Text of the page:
The electrical efficiency of combustion turbine cogeneration systems varies widely. Unit selection is important because smaller units tend to be less efficient, and even similar-sized units from different manufacturers can perform much differently. Operating conditions can have a larger impact than initial equipment selection because part load operations, dirty filters, and inlet air temperatures warmer than the rated temperature will further degrade efficiencies.

A reciprocating engine also converts the energy of fuel to mechanical energy by combustion to turn an electric generator. Primary fuel sources are natural gas and fuel oil. The electrical efficiency of reciprocating engine cogeneration systems can be quite high, and the efficiencies of these systems exhibit less sensitivity to part load operations and inlet air temperatures.

A steam turbine uses a closed cycle with water as the working medium. The external combustion occurs in a boiler to produce steam that drives a steam turbine generator. The electrical efficiency of steam turbine cogeneration systems varies widely. Generator sizing has an impact, and even more important are the steam turbine exhaust conditions. A back pressure turbine can provide acceptable efficiencies if all of the steam can be used in the second process. If the steam turbine exhaust goes to a condenser, then the rejected heat is part of the electric energy balance and dramatically reduces electrical efficiency.

A fuel cell converts energy of fuel into electricity by a chemical process without combustion. A fuel cell operates like a battery, with a negative electrode, a positive electrode, and an electrolyte. At present, commercially available units use hydrogen or a hydrogen-rich fuel such as natural gas or biogas. Hydrogen is provided to the negative electrode either directly or by using a reformer to purify the fuel. The hydrogen is ionized, and the resulting electrons go through an external circuit that creates the flow of electricity. The hydrogen recombines with oxygen and the returning electrons at the positive electrode, producing water and heat. Fuel cells generate direct current and require an inverter to convert to alternating current.

Performance Ratings

Marketing literature and nominal ratings for cogeneration systems are based on standard test conditions and assumptions that generally allow valid comparisons between products and manufacturers, but these can set unrealistic expectations of performance for installed systems. The following are examples of rating characteristics that need to be considered.

Combustion turbine performance is specified at ISO Standard conditions: 15°C, 60 percent relative humidity, sea level air pressure, zero inlet and exhaust losses, and 100 percent power output. Rated power of an installed unit at 15°C may be several percent less than the ISO rating, and the fuel input may be several percent higher. This may not be a penalty if the electric efficiency losses can be offset by increased thermal efficiency. Actual ambient weather conditions will have a noticeable effect on performance. If summer peak electric generation is important, inlet cooling may be an economically justifiable option to ensure generating capacity.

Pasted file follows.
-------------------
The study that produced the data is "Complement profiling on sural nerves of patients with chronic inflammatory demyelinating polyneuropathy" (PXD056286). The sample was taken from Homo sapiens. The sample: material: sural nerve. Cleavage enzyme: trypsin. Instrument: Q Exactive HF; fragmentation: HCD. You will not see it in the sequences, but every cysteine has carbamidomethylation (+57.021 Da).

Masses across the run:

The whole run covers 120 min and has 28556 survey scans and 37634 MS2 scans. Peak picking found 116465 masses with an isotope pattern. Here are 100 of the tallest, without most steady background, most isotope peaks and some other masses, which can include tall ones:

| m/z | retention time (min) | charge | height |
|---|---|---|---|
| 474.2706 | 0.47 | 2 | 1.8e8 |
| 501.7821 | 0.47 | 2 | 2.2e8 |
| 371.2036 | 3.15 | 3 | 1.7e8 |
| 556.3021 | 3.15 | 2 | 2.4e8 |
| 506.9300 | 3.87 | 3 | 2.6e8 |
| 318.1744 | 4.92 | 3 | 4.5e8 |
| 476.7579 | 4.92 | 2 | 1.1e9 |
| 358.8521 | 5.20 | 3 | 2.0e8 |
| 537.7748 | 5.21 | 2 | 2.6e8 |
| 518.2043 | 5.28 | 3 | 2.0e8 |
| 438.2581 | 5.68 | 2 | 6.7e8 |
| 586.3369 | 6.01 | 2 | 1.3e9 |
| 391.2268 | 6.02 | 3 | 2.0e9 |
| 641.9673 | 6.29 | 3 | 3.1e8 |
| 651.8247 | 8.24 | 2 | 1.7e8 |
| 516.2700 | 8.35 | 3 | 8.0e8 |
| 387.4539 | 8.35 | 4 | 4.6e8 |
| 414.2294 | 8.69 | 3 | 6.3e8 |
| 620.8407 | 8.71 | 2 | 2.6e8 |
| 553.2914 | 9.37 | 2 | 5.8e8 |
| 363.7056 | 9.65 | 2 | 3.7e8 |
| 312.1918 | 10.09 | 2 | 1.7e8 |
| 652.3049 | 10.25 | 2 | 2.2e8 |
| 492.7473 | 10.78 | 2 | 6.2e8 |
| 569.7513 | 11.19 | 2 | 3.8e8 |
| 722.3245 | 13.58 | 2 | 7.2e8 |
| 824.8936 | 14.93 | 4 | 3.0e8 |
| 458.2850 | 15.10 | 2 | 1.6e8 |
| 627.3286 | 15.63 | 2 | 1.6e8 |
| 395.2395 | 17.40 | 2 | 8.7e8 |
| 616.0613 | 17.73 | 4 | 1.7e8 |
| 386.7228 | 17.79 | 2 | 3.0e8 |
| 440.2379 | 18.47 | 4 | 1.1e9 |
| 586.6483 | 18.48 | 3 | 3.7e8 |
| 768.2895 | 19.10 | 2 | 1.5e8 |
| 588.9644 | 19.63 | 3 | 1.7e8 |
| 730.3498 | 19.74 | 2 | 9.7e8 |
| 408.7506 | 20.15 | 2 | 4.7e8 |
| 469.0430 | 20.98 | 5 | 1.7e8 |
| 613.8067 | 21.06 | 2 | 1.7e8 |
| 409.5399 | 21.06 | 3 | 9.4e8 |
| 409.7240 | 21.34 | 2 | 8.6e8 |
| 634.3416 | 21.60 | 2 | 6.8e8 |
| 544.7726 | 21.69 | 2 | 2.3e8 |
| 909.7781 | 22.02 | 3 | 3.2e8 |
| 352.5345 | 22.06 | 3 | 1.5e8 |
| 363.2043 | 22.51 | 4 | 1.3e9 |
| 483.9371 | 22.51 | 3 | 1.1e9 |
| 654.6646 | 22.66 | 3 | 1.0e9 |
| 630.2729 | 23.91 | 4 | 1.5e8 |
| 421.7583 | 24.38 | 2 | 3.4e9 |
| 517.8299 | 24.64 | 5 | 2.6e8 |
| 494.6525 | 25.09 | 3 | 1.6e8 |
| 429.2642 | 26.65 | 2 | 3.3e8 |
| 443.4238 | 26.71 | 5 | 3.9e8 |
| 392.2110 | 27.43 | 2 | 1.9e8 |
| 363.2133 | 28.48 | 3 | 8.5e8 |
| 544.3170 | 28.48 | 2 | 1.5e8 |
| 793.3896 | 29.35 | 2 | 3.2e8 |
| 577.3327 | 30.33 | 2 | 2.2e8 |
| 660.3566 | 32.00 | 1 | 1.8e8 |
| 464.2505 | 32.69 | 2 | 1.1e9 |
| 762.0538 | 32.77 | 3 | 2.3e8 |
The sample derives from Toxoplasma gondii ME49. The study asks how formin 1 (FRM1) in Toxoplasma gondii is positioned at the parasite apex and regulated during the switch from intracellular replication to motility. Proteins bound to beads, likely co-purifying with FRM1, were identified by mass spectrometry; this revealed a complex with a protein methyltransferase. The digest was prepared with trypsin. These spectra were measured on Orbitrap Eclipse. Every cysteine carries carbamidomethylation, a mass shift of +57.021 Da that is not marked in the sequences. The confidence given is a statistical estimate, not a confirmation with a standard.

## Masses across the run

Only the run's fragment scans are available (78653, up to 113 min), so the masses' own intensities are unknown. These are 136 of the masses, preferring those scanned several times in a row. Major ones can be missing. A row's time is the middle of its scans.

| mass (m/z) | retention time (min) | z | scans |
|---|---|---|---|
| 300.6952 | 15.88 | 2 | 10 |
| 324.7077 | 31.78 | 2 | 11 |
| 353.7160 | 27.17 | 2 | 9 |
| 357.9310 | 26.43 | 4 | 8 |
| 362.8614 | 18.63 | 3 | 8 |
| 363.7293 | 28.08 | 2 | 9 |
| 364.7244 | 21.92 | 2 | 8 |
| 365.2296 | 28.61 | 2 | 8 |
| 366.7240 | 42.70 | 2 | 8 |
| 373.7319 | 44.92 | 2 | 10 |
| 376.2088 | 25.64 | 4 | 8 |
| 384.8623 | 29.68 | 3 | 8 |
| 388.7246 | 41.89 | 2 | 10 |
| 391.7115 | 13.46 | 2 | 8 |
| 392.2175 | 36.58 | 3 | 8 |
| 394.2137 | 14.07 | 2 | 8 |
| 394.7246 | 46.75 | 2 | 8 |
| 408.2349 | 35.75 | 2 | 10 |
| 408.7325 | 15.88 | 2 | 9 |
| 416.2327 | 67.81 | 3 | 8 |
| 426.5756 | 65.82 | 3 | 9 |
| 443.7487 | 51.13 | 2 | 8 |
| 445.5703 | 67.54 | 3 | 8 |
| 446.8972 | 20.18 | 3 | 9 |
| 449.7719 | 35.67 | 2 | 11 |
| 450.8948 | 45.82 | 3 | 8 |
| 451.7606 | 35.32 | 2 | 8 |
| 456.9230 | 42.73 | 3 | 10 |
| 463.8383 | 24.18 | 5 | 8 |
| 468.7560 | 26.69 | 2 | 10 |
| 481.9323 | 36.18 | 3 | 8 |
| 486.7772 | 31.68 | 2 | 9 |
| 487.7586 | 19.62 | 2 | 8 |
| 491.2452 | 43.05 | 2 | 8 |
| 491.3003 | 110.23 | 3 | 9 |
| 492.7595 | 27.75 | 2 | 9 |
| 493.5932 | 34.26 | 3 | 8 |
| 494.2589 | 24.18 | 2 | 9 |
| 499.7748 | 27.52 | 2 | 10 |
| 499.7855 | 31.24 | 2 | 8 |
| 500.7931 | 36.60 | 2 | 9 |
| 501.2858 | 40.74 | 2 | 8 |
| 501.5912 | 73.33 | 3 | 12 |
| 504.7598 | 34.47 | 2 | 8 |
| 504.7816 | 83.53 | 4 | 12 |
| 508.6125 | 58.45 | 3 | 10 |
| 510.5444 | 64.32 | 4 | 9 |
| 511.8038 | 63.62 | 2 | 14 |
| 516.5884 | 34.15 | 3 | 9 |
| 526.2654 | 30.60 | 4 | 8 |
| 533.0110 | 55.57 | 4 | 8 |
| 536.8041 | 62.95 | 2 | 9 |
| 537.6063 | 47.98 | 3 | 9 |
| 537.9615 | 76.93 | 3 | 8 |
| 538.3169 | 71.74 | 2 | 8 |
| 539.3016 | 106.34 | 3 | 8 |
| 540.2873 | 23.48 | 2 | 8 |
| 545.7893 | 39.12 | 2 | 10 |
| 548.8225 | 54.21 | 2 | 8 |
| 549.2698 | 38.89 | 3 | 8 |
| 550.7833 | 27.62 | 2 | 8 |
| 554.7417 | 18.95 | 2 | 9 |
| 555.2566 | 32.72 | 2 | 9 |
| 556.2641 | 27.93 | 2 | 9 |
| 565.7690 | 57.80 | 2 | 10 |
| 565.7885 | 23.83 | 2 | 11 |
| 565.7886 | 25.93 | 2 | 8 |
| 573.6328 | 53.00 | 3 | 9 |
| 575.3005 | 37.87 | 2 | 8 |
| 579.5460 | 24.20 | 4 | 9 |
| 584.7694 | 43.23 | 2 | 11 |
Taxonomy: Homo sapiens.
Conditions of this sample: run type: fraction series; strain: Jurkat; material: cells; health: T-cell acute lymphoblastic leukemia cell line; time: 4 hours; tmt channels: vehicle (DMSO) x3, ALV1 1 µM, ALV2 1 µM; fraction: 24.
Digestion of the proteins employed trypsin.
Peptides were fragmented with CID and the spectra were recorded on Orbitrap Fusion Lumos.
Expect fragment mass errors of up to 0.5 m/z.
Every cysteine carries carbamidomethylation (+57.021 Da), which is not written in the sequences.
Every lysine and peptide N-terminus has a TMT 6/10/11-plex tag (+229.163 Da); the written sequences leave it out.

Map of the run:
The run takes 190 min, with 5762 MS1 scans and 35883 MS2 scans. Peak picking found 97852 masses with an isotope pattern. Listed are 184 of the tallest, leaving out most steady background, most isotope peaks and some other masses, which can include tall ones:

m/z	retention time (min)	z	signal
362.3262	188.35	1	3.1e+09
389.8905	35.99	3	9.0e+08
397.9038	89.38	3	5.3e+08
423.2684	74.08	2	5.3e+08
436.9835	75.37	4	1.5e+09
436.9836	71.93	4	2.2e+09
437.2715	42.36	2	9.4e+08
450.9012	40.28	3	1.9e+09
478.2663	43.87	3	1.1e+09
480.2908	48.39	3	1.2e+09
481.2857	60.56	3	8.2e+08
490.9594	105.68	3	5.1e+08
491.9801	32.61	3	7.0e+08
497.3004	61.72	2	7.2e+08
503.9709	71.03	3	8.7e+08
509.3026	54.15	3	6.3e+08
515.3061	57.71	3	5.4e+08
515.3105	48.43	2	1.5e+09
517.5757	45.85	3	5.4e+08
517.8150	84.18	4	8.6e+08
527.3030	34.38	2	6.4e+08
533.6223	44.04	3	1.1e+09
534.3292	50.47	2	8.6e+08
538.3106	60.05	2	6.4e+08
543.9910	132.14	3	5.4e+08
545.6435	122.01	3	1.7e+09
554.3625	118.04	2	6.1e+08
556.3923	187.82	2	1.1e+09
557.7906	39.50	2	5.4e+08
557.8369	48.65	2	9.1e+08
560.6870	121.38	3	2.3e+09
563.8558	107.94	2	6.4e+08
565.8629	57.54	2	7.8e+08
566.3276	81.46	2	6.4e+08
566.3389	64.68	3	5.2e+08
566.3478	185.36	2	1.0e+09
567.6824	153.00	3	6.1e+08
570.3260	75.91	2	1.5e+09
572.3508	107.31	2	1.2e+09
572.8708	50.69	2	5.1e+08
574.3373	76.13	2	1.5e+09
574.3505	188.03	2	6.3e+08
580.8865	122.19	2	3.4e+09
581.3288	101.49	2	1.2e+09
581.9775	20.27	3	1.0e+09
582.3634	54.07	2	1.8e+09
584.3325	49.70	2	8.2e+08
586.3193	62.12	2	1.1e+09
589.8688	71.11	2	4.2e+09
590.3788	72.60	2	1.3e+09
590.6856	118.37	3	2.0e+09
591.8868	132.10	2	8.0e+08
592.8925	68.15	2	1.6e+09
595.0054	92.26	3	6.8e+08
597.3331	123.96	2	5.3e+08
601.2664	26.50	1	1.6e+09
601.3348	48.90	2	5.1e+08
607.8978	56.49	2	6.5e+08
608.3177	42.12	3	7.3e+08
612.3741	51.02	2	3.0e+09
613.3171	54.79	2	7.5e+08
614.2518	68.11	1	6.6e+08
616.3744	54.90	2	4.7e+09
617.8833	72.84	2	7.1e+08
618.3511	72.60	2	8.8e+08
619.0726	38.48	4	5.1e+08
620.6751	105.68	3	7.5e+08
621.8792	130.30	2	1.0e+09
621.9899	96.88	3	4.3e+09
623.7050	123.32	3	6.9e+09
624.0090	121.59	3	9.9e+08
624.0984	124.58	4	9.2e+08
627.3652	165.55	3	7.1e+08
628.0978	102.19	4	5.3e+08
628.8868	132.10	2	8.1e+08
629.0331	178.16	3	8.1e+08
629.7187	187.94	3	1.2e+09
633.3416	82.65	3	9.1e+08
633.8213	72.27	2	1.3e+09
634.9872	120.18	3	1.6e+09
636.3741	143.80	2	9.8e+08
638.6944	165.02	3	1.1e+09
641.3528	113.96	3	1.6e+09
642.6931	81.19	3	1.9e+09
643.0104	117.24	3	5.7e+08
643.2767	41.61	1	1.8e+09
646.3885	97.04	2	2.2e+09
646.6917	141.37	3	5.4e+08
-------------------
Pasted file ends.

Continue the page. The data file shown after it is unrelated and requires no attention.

Fuel input for combustion turbines and reciprocating engines is based on lower heating value, so a correction must be made when evaluating fuel purchase volumes and costs that are based on higher heating value. The difference between lower heating value and higher heating value varies by fuel. For natural gas, multiply the higher heating value by 0.91 to calculate the lower heating value. For diesel, multiply the higher heating value by 0.937 to calculate the lower heating value.

Electric power output is typically quoted at the generator terminals. Parasitic or auxiliary electric loads such as lubricant-circulating pumps, enclosure fans, and controls will consume on the order of 1 percent of the power. Other ancillary equipment also needs to be accounted for in determining the net power that can be supplied to campus loads. This could include gas compressors for supplying fuel at the required pressure, cooling-circuit pumps and fans for heat recovery and heat rejection, and chiller operation if inlet cooling is used.

The amount of recoverable heat claimed will depend on the temperature assumptions used, so it is important to understand those assumptions. Reciprocating engines and fuel cells may have separate heat-recovery loops for high-grade and low-grade heat to increase theoretical thermal efficiencies. Lower temperatures allow more heat transfer, but if the thermal load does not support those temperatures, then the recoverable heat is not usable heat, so the installation will not achieve claimed thermal efficiencies.


Fuel selection for a cogeneration system will affect the specifications and performance of the equipment. Fuel availability, quality, delivery by pipeline or truck, the need for onsite storage, and the need for backup fuel sources are factors to consider when choosing the primary fuel.

Natural gas is a clean-burning, high-quality fuel. It has an extensive distribution pipeline that provides high reliability and availability in most regions of North America. It is generally the preferred primary fuel for a cogeneration installation. If a backup gaseous fuel source is needed, propane is an option that can be metered through an air-propane mixing station as a direct replacement for natural gas.